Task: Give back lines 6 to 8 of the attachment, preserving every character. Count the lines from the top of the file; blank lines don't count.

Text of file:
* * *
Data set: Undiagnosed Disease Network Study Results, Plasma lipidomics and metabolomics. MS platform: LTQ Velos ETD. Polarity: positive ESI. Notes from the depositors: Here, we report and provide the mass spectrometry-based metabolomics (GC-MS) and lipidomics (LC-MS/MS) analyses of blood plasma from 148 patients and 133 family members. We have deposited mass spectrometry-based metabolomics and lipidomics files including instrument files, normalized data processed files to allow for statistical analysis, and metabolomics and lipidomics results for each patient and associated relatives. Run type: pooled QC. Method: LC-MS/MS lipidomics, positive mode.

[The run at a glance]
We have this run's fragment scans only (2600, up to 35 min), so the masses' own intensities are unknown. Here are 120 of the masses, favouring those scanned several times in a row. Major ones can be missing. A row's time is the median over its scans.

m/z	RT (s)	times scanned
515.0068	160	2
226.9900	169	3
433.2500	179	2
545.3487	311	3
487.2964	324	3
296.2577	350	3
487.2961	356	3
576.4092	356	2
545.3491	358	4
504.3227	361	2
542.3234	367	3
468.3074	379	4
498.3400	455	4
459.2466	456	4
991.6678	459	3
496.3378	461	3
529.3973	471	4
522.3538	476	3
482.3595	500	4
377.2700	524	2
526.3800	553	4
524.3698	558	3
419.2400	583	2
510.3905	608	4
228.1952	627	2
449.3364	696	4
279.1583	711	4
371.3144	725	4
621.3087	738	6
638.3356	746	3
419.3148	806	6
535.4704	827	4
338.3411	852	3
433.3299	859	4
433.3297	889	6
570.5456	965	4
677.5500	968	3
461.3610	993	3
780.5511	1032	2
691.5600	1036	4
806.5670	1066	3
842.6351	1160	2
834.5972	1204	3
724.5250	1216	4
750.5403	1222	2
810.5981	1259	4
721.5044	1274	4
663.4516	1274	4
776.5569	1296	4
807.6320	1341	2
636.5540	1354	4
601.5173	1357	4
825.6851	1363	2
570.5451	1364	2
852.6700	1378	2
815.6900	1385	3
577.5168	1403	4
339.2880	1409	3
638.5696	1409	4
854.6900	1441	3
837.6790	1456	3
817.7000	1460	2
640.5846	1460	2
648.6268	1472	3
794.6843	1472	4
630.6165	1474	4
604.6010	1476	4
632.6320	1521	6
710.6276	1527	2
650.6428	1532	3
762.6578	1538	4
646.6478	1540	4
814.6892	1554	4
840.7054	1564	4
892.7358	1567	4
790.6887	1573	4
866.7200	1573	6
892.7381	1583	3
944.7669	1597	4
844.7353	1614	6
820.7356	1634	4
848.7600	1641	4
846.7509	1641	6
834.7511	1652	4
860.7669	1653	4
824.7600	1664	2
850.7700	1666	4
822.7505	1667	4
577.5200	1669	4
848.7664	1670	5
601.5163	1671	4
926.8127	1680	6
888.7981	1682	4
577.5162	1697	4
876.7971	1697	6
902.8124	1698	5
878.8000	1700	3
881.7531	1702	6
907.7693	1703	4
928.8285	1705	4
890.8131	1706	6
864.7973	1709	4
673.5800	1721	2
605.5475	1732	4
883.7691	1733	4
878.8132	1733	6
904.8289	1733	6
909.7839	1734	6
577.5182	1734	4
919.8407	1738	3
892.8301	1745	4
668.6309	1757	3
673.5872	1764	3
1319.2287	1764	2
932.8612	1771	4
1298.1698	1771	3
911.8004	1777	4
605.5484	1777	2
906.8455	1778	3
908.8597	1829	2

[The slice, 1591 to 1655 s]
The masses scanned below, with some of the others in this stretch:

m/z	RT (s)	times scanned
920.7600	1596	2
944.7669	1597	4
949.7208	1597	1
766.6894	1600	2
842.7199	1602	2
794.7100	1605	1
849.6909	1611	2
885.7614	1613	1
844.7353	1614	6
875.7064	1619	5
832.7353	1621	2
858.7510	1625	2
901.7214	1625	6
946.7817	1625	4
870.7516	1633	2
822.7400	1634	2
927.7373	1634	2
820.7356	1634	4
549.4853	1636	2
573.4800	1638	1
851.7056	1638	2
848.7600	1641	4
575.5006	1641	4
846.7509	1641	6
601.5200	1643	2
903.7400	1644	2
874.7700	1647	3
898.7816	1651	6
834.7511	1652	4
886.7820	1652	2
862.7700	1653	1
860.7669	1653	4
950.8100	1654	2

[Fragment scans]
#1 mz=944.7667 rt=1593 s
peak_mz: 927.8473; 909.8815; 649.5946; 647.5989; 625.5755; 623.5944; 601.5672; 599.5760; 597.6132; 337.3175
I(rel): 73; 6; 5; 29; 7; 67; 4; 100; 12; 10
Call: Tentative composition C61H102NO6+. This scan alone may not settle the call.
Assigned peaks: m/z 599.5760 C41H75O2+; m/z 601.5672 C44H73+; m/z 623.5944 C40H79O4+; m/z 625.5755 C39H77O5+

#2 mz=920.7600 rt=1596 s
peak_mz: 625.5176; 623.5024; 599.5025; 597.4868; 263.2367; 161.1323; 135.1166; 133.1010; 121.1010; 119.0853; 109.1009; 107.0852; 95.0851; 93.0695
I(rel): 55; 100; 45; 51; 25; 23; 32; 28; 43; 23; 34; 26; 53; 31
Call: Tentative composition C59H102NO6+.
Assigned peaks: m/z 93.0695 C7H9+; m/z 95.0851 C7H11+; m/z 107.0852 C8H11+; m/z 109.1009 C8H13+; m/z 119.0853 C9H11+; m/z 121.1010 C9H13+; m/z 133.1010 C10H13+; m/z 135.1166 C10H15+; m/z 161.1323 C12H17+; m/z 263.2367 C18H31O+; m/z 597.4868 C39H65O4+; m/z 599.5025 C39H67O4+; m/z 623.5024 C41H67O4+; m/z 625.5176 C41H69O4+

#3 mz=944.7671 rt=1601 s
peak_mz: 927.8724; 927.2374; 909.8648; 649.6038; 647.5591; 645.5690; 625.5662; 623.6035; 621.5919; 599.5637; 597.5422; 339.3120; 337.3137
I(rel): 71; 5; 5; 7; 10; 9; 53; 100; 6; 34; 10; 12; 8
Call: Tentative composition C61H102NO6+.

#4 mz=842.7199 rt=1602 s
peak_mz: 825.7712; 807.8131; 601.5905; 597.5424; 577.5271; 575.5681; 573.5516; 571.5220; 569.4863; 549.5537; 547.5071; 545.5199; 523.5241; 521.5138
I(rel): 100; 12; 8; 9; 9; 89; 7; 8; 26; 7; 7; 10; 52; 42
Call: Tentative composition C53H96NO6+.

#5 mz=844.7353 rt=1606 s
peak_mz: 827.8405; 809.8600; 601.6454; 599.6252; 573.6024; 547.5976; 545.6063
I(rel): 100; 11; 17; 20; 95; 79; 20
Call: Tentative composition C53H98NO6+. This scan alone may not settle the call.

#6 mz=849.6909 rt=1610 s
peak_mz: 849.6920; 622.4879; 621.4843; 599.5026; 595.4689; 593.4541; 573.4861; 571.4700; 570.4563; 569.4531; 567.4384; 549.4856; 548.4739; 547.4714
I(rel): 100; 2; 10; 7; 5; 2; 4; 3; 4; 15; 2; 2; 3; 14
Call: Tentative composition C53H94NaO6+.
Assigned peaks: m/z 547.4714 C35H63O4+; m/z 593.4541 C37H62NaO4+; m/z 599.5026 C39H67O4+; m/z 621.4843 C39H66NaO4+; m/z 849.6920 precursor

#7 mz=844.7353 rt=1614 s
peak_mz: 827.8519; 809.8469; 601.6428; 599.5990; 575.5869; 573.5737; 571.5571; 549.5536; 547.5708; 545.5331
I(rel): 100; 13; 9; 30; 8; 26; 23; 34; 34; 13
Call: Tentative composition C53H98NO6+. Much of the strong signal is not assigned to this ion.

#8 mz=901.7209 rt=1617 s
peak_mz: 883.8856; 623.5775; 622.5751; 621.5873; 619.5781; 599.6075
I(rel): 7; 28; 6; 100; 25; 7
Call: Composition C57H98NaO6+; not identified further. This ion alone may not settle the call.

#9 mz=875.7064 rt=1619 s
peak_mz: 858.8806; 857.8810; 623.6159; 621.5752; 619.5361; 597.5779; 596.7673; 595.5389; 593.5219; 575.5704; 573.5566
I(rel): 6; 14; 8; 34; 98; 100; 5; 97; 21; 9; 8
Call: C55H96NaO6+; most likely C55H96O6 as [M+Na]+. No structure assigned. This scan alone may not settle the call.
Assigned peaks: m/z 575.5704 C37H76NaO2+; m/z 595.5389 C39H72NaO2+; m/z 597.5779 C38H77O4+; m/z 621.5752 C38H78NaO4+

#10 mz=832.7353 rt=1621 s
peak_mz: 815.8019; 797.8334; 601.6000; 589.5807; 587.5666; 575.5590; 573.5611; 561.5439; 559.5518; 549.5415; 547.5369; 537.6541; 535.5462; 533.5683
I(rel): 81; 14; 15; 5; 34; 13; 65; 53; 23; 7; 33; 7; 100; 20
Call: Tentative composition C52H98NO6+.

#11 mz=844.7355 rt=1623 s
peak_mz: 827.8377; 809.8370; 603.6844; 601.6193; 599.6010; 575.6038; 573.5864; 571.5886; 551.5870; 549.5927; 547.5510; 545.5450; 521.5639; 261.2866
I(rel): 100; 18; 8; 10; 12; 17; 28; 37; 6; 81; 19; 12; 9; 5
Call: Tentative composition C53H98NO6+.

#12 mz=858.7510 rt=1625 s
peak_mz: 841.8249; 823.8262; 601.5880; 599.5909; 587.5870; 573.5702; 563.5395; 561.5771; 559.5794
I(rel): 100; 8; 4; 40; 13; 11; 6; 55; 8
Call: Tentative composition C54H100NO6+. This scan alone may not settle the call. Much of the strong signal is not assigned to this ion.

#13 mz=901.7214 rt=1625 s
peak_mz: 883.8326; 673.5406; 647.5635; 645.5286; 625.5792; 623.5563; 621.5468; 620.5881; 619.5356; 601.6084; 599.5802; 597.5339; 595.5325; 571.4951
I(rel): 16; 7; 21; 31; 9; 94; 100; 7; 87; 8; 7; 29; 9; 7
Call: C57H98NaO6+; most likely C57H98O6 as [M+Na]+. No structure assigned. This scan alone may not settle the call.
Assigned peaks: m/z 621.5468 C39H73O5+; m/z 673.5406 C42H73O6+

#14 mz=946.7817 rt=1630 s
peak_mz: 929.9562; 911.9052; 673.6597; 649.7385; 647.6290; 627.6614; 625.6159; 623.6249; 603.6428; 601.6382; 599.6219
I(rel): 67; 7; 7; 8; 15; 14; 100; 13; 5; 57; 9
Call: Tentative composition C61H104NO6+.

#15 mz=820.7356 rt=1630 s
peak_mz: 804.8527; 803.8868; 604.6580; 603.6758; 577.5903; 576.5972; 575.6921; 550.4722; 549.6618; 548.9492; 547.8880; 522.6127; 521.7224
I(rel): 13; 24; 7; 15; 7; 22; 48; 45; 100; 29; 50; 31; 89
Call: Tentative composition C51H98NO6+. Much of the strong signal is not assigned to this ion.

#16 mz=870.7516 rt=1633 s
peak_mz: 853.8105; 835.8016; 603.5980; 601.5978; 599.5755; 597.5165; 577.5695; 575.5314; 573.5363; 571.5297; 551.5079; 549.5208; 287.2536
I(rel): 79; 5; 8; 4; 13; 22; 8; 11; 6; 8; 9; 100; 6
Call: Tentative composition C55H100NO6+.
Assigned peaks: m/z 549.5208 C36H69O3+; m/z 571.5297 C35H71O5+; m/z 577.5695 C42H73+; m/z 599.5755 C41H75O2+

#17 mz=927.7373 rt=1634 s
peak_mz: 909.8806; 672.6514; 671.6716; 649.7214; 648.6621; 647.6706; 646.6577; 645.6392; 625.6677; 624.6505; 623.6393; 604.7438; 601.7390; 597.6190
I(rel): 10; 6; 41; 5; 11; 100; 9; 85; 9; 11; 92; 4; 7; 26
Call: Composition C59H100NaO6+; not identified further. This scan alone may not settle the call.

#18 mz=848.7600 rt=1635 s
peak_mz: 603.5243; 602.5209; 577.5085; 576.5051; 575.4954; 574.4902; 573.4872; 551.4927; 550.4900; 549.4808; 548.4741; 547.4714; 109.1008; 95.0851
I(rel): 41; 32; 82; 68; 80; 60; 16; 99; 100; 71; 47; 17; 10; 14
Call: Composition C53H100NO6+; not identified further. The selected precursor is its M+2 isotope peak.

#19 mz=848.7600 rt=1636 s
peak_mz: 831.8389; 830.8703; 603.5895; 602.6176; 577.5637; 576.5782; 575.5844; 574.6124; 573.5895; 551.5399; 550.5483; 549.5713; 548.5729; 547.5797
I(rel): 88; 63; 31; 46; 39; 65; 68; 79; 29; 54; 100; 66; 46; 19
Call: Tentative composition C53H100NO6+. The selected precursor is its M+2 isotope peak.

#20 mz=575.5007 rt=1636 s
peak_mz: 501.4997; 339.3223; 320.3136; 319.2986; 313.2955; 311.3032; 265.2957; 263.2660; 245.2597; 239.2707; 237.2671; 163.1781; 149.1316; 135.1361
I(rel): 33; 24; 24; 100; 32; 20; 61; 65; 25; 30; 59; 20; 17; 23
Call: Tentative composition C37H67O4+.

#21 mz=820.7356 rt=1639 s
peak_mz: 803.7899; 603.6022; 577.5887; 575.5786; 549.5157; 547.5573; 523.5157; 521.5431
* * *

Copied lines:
226.9900	169	3
433.2500	179	2
545.3487	311	3